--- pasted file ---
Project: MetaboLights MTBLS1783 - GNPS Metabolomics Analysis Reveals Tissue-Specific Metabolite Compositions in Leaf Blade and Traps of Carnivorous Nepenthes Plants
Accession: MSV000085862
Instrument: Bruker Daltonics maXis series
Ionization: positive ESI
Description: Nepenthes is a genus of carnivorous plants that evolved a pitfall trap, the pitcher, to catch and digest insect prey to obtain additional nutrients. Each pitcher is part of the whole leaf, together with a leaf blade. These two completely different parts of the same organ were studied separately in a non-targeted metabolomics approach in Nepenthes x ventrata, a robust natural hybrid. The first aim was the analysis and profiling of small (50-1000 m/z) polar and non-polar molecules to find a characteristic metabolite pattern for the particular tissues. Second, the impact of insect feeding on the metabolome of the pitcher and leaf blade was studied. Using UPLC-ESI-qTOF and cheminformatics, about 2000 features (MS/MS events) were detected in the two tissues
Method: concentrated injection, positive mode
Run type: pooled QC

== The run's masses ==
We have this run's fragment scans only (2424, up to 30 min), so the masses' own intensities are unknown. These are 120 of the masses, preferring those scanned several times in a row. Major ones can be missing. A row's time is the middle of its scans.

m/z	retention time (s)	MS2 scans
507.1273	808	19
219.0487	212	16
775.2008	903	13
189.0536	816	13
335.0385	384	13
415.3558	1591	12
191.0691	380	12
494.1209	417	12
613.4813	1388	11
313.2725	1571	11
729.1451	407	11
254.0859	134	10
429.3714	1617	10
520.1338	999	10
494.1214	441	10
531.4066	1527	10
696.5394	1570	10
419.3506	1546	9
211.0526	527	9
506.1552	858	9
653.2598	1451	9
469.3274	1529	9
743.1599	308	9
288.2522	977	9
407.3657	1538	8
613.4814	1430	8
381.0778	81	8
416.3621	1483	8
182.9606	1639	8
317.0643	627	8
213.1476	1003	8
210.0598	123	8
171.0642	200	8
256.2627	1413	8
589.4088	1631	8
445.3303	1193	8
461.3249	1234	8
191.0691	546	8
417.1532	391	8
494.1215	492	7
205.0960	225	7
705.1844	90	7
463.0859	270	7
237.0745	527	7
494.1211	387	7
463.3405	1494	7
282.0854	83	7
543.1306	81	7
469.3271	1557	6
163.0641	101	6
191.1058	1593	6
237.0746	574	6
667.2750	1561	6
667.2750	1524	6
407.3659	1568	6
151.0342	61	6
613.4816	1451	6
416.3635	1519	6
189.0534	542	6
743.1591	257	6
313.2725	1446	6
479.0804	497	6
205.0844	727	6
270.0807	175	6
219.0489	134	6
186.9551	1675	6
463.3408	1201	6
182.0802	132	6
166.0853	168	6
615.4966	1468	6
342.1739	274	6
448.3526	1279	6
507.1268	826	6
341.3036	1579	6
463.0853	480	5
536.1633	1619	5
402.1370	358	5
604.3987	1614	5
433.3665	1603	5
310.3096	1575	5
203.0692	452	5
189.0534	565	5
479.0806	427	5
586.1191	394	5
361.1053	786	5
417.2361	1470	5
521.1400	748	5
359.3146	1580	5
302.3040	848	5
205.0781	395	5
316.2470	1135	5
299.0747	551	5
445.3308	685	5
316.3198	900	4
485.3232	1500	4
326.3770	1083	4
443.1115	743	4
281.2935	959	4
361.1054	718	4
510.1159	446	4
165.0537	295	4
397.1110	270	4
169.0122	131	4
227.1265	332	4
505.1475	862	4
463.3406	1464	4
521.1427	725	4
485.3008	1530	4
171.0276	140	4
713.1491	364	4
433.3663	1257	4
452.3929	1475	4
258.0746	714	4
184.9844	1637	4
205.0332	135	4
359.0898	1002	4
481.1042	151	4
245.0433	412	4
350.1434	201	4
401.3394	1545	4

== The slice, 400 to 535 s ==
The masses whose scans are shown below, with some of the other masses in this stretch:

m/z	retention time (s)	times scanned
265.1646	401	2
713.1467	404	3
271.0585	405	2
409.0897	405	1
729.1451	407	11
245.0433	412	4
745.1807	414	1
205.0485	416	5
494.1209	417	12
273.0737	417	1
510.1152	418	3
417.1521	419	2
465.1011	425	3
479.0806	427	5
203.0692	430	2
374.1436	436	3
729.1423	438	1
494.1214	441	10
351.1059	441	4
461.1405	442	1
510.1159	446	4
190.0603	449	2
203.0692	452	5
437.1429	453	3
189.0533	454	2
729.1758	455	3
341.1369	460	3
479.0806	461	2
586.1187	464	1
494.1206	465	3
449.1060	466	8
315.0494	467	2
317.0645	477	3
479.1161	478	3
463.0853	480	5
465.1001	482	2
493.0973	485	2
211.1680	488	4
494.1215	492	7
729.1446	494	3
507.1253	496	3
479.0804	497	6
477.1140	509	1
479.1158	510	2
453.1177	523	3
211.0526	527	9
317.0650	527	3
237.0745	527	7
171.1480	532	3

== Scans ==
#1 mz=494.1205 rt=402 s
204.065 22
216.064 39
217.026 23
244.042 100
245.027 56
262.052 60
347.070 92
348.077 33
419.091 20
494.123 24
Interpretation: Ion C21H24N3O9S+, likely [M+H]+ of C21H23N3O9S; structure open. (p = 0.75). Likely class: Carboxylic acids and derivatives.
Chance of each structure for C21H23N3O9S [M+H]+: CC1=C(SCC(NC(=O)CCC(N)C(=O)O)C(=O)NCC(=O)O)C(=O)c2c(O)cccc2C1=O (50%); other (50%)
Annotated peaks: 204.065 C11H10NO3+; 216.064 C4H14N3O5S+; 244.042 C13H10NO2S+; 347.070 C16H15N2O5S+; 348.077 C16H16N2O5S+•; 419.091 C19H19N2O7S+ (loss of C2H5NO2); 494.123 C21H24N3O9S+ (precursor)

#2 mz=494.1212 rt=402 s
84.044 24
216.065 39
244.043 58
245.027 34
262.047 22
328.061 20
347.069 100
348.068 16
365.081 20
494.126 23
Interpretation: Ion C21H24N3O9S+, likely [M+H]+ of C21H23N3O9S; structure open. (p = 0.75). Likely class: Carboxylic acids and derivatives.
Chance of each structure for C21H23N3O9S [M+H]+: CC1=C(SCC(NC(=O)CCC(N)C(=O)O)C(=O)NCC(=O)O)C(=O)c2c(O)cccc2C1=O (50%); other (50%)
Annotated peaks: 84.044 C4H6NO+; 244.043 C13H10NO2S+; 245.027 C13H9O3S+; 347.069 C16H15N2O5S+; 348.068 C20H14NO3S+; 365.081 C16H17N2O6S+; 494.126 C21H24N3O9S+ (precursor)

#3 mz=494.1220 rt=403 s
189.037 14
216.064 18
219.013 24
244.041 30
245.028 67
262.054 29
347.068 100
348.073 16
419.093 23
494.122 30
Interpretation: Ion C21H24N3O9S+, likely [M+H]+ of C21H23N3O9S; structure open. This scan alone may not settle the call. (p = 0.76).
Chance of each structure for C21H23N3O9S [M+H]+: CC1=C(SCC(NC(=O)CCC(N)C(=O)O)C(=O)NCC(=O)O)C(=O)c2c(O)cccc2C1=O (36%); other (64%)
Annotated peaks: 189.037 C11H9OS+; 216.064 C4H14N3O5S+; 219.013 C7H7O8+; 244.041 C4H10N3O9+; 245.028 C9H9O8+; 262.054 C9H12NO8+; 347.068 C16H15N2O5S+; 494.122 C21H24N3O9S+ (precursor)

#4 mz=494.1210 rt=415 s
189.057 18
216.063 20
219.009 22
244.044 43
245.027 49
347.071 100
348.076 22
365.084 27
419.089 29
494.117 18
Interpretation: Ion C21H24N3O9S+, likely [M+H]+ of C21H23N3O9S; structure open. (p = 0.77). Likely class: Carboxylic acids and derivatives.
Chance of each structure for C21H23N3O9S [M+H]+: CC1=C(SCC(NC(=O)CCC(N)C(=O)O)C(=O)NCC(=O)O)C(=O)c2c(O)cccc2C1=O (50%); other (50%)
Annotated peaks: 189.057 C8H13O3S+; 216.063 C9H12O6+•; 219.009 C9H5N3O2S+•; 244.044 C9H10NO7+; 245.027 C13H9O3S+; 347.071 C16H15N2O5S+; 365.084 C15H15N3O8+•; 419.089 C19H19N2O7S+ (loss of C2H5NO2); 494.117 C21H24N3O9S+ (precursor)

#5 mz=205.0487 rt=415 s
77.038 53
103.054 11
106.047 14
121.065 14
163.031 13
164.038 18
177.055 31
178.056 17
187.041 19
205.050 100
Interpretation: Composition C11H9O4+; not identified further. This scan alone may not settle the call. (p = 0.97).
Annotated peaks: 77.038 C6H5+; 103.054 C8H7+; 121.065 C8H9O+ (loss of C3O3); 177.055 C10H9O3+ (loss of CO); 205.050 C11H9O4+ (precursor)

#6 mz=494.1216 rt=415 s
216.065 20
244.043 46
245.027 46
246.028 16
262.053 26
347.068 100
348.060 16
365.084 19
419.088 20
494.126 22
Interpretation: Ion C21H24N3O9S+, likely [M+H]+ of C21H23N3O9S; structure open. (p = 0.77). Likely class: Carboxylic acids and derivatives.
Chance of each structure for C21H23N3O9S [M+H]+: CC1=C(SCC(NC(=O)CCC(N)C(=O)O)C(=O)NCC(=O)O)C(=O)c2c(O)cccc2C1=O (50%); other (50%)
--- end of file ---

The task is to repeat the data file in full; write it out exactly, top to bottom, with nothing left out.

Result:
Project: MetaboLights MTBLS1783 - GNPS Metabolomics Analysis Reveals Tissue-Specific Metabolite Compositions in Leaf Blade and Traps of Carnivorous Nepenthes Plants
Accession: MSV000085862
Instrument: Bruker Daltonics maXis series
Ionization: positive ESI
Description: Nepenthes is a genus of carnivorous plants that evolved a pitfall trap, the pitcher, to catch and digest insect prey to obtain additional nutrients. Each pitcher is part of the whole leaf, together with a leaf blade. These two completely different parts of the same organ were studied separately in a non-targeted metabolomics approach in Nepenthes x ventrata, a robust natural hybrid. The first aim was the analysis and profiling of small (50-1000 m/z) polar and non-polar molecules to find a characteristic metabolite pattern for the particular tissues. Second, the impact of insect feeding on the metabolome of the pitcher and leaf blade was studied. Using UPLC-ESI-qTOF and cheminformatics, about 2000 features (MS/MS events) were detected in the two tissues
Method: concentrated injection, positive mode
Run type: pooled QC

== The run's masses ==
We have this run's fragment scans only (2424, up to 30 min), so the masses' own intensities are unknown. These are 120 of the masses, preferring those scanned several times in a row. Major ones can be missing. A row's time is the middle of its scans.

m/z	retention time (s)	MS2 scans
507.1273	808	19
219.0487	212	16
775.2008	903	13
189.0536	816	13
335.0385	384	13
415.3558	1591	12
191.0691	380	12
494.1209	417	12
613.4813	1388	11
313.2725	1571	11
729.1451	407	11
254.0859	134	10
429.3714	1617	10
520.1338	999	10
494.1214	441	10
531.4066	1527	10
696.5394	1570	10
419.3506	1546	9
211.0526	527	9
506.1552	858	9
653.2598	1451	9
469.3274	1529	9
743.1599	308	9
288.2522	977	9
407.3657	1538	8
613.4814	1430	8
381.0778	81	8
416.3621	1483	8
182.9606	1639	8
317.0643	627	8
213.1476	1003	8
210.0598	123	8
171.0642	200	8
256.2627	1413	8
589.4088	1631	8
445.3303	1193	8
461.3249	1234	8
191.0691	546	8
417.1532	391	8
494.1215	492	7
205.0960	225	7
705.1844	90	7
463.0859	270	7
237.0745	527	7
494.1211	387	7
463.3405	1494	7
282.0854	83	7
543.1306	81	7
469.3271	1557	6
163.0641	101	6
191.1058	1593	6
237.0746	574	6
667.2750	1561	6
667.2750	1524	6
407.3659	1568	6
151.0342	61	6
613.4816	1451	6
416.3635	1519	6
189.0534	542	6
743.1591	257	6
313.2725	1446	6
479.0804	497	6
205.0844	727	6
270.0807	175	6
219.0489	134	6
186.9551	1675	6
463.3408	1201	6
182.0802	132	6
166.0853	168	6
615.4966	1468	6
342.1739	274	6
448.3526	1279	6
507.1268	826	6
341.3036	1579	6
463.0853	480	5
536.1633	1619	5
402.1370	358	5
604.3987	1614	5
433.3665	1603	5
310.3096	1575	5
203.0692	452	5
189.0534	565	5
479.0806	427	5
586.1191	394	5
361.1053	786	5
417.2361	1470	5
521.1400	748	5
359.3146	1580	5
302.3040	848	5
205.0781	395	5
316.2470	1135	5
299.0747	551	5
445.3308	685	5
316.3198	900	4
485.3232	1500	4
326.3770	1083	4
443.1115	743	4
281.2935	959	4
361.1054	718	4
510.1159	446	4
165.0537	295	4
397.1110	270	4
169.0122	131	4
227.1265	332	4
505.1475	862	4
463.3406	1464	4
521.1427	725	4
485.3008	1530	4
171.0276	140	4
713.1491	364	4
433.3663	1257	4
452.3929	1475	4
258.0746	714	4
184.9844	1637	4
205.0332	135	4
359.0898	1002	4
481.1042	151	4
245.0433	412	4
350.1434	201	4
401.3394	1545	4

== The slice, 400 to 535 s ==
The masses whose scans are shown below, with some of the other masses in this stretch:

m/z	retention time (s)	times scanned
265.1646	401	2
713.1467	404	3
271.0585	405	2
409.0897	405	1
729.1451	407	11
245.0433	412	4
745.1807	414	1
205.0485	416	5
494.1209	417	12
273.0737	417	1
510.1152	418	3
417.1521	419	2
465.1011	425	3
479.0806	427	5
203.0692	430	2
374.1436	436	3
729.1423	438	1
494.1214	441	10
351.1059	441	4
461.1405	442	1
510.1159	446	4
190.0603	449	2
203.0692	452	5
437.1429	453	3
189.0533	454	2
729.1758	455	3
341.1369	460	3
479.0806	461	2
586.1187	464	1
494.1206	465	3
449.1060	466	8
315.0494	467	2
317.0645	477	3
479.1161	478	3
463.0853	480	5
465.1001	482	2
493.0973	485	2
211.1680	488	4
494.1215	492	7
729.1446	494	3
507.1253	496	3
479.0804	497	6
477.1140	509	1
479.1158	510	2
453.1177	523	3
211.0526	527	9
317.0650	527	3
237.0745	527	7
171.1480	532	3

== Scans ==
#1 mz=494.1205 rt=402 s
204.065 22
216.064 39
217.026 23
244.042 100
245.027 56
262.052 60
347.070 92
348.077 33
419.091 20
494.123 24
Interpretation: Ion C21H24N3O9S+, likely [M+H]+ of C21H23N3O9S; structure open. (p = 0.75). Likely class: Carboxylic acids and derivatives.
Chance of each structure for C21H23N3O9S [M+H]+: CC1=C(SCC(NC(=O)CCC(N)C(=O)O)C(=O)NCC(=O)O)C(=O)c2c(O)cccc2C1=O (50%); other (50%)
Annotated peaks: 204.065 C11H10NO3+; 216.064 C4H14N3O5S+; 244.042 C13H10NO2S+; 347.070 C16H15N2O5S+; 348.077 C16H16N2O5S+•; 419.091 C19H19N2O7S+ (loss of C2H5NO2); 494.123 C21H24N3O9S+ (precursor)

#2 mz=494.1212 rt=402 s
84.044 24
216.065 39
244.043 58
245.027 34
262.047 22
328.061 20
347.069 100
348.068 16
365.081 20
494.126 23
Interpretation: Ion C21H24N3O9S+, likely [M+H]+ of C21H23N3O9S; structure open. (p = 0.75). Likely class: Carboxylic acids and derivatives.
Chance of each structure for C21H23N3O9S [M+H]+: CC1=C(SCC(NC(=O)CCC(N)C(=O)O)C(=O)NCC(=O)O)C(=O)c2c(O)cccc2C1=O (50%); other (50%)
Annotated peaks: 84.044 C4H6NO+; 244.043 C13H10NO2S+; 245.027 C13H9O3S+; 347.069 C16H15N2O5S+; 348.068 C20H14NO3S+; 365.081 C16H17N2O6S+; 494.126 C21H24N3O9S+ (precursor)

#3 mz=494.1220 rt=403 s
189.037 14
216.064 18
219.013 24
244.041 30
245.028 67
262.054 29
347.068 100
348.073 16
419.093 23
494.122 30
Interpretation: Ion C21H24N3O9S+, likely [M+H]+ of C21H23N3O9S; structure open. This scan alone may not settle the call. (p = 0.76).
Chance of each structure for C21H23N3O9S [M+H]+: CC1=C(SCC(NC(=O)CCC(N)C(=O)O)C(=O)NCC(=O)O)C(=O)c2c(O)cccc2C1=O (36%); other (64%)
Annotated peaks: 189.037 C11H9OS+; 216.064 C4H14N3O5S+; 219.013 C7H7O8+; 244.041 C4H10N3O9+; 245.028 C9H9O8+; 262.054 C9H12NO8+; 347.068 C16H15N2O5S+; 494.122 C21H24N3O9S+ (precursor)

#4 mz=494.1210 rt=415 s
189.057 18
216.063 20
219.009 22
244.044 43
245.027 49
347.071 100
348.076 22
365.084 27
419.089 29
494.117 18
Interpretation: Ion C21H24N3O9S+, likely [M+H]+ of C21H23N3O9S; structure open. (p = 0.77). Likely class: Carboxylic acids and derivatives.
Chance of each structure for C21H23N3O9S [M+H]+: CC1=C(SCC(NC(=O)CCC(N)C(=O)O)C(=O)NCC(=O)O)C(=O)c2c(O)cccc2C1=O (50%); other (50%)
Annotated peaks: 189.057 C8H13O3S+; 216.063 C9H12O6+•; 219.009 C9H5N3O2S+•; 244.044 C9H10NO7+; 245.027 C13H9O3S+; 347.071 C16H15N2O5S+; 365.084 C15H15N3O8+•; 419.089 C19H19N2O7S+ (loss of C2H5NO2); 494.117 C21H24N3O9S+ (precursor)

#5 mz=205.0487 rt=415 s
77.038 53
103.054 11
106.047 14
121.065 14
163.031 13
164.038 18
177.055 31
178.056 17
187.041 19
205.050 100
Interpretation: Composition C11H9O4+; not identified further. This scan alone may not settle the call. (p = 0.97).
Annotated peaks: 77.038 C6H5+; 103.054 C8H7+; 121.065 C8H9O+ (loss of C3O3); 177.055 C10H9O3+ (loss of CO); 205.050 C11H9O4+ (precursor)

#6 mz=494.1216 rt=415 s
216.065 20
244.043 46
245.027 46
246.028 16
262.053 26
347.068 100
348.060 16
365.084 19
419.088 20
494.126 22
Interpretation: Ion C21H24N3O9S+, likely [M+H]+ of C21H23N3O9S; structure open. (p = 0.77). Likely class: Carboxylic acids and derivatives.
Chance of each structure for C21H23N3O9S [M+H]+: CC1=C(SCC(NC(=O)CCC(N)C(=O)O)C(=O)NCC(=O)O)C(=O)c2c(O)cccc2C1=O (50%); other (50%)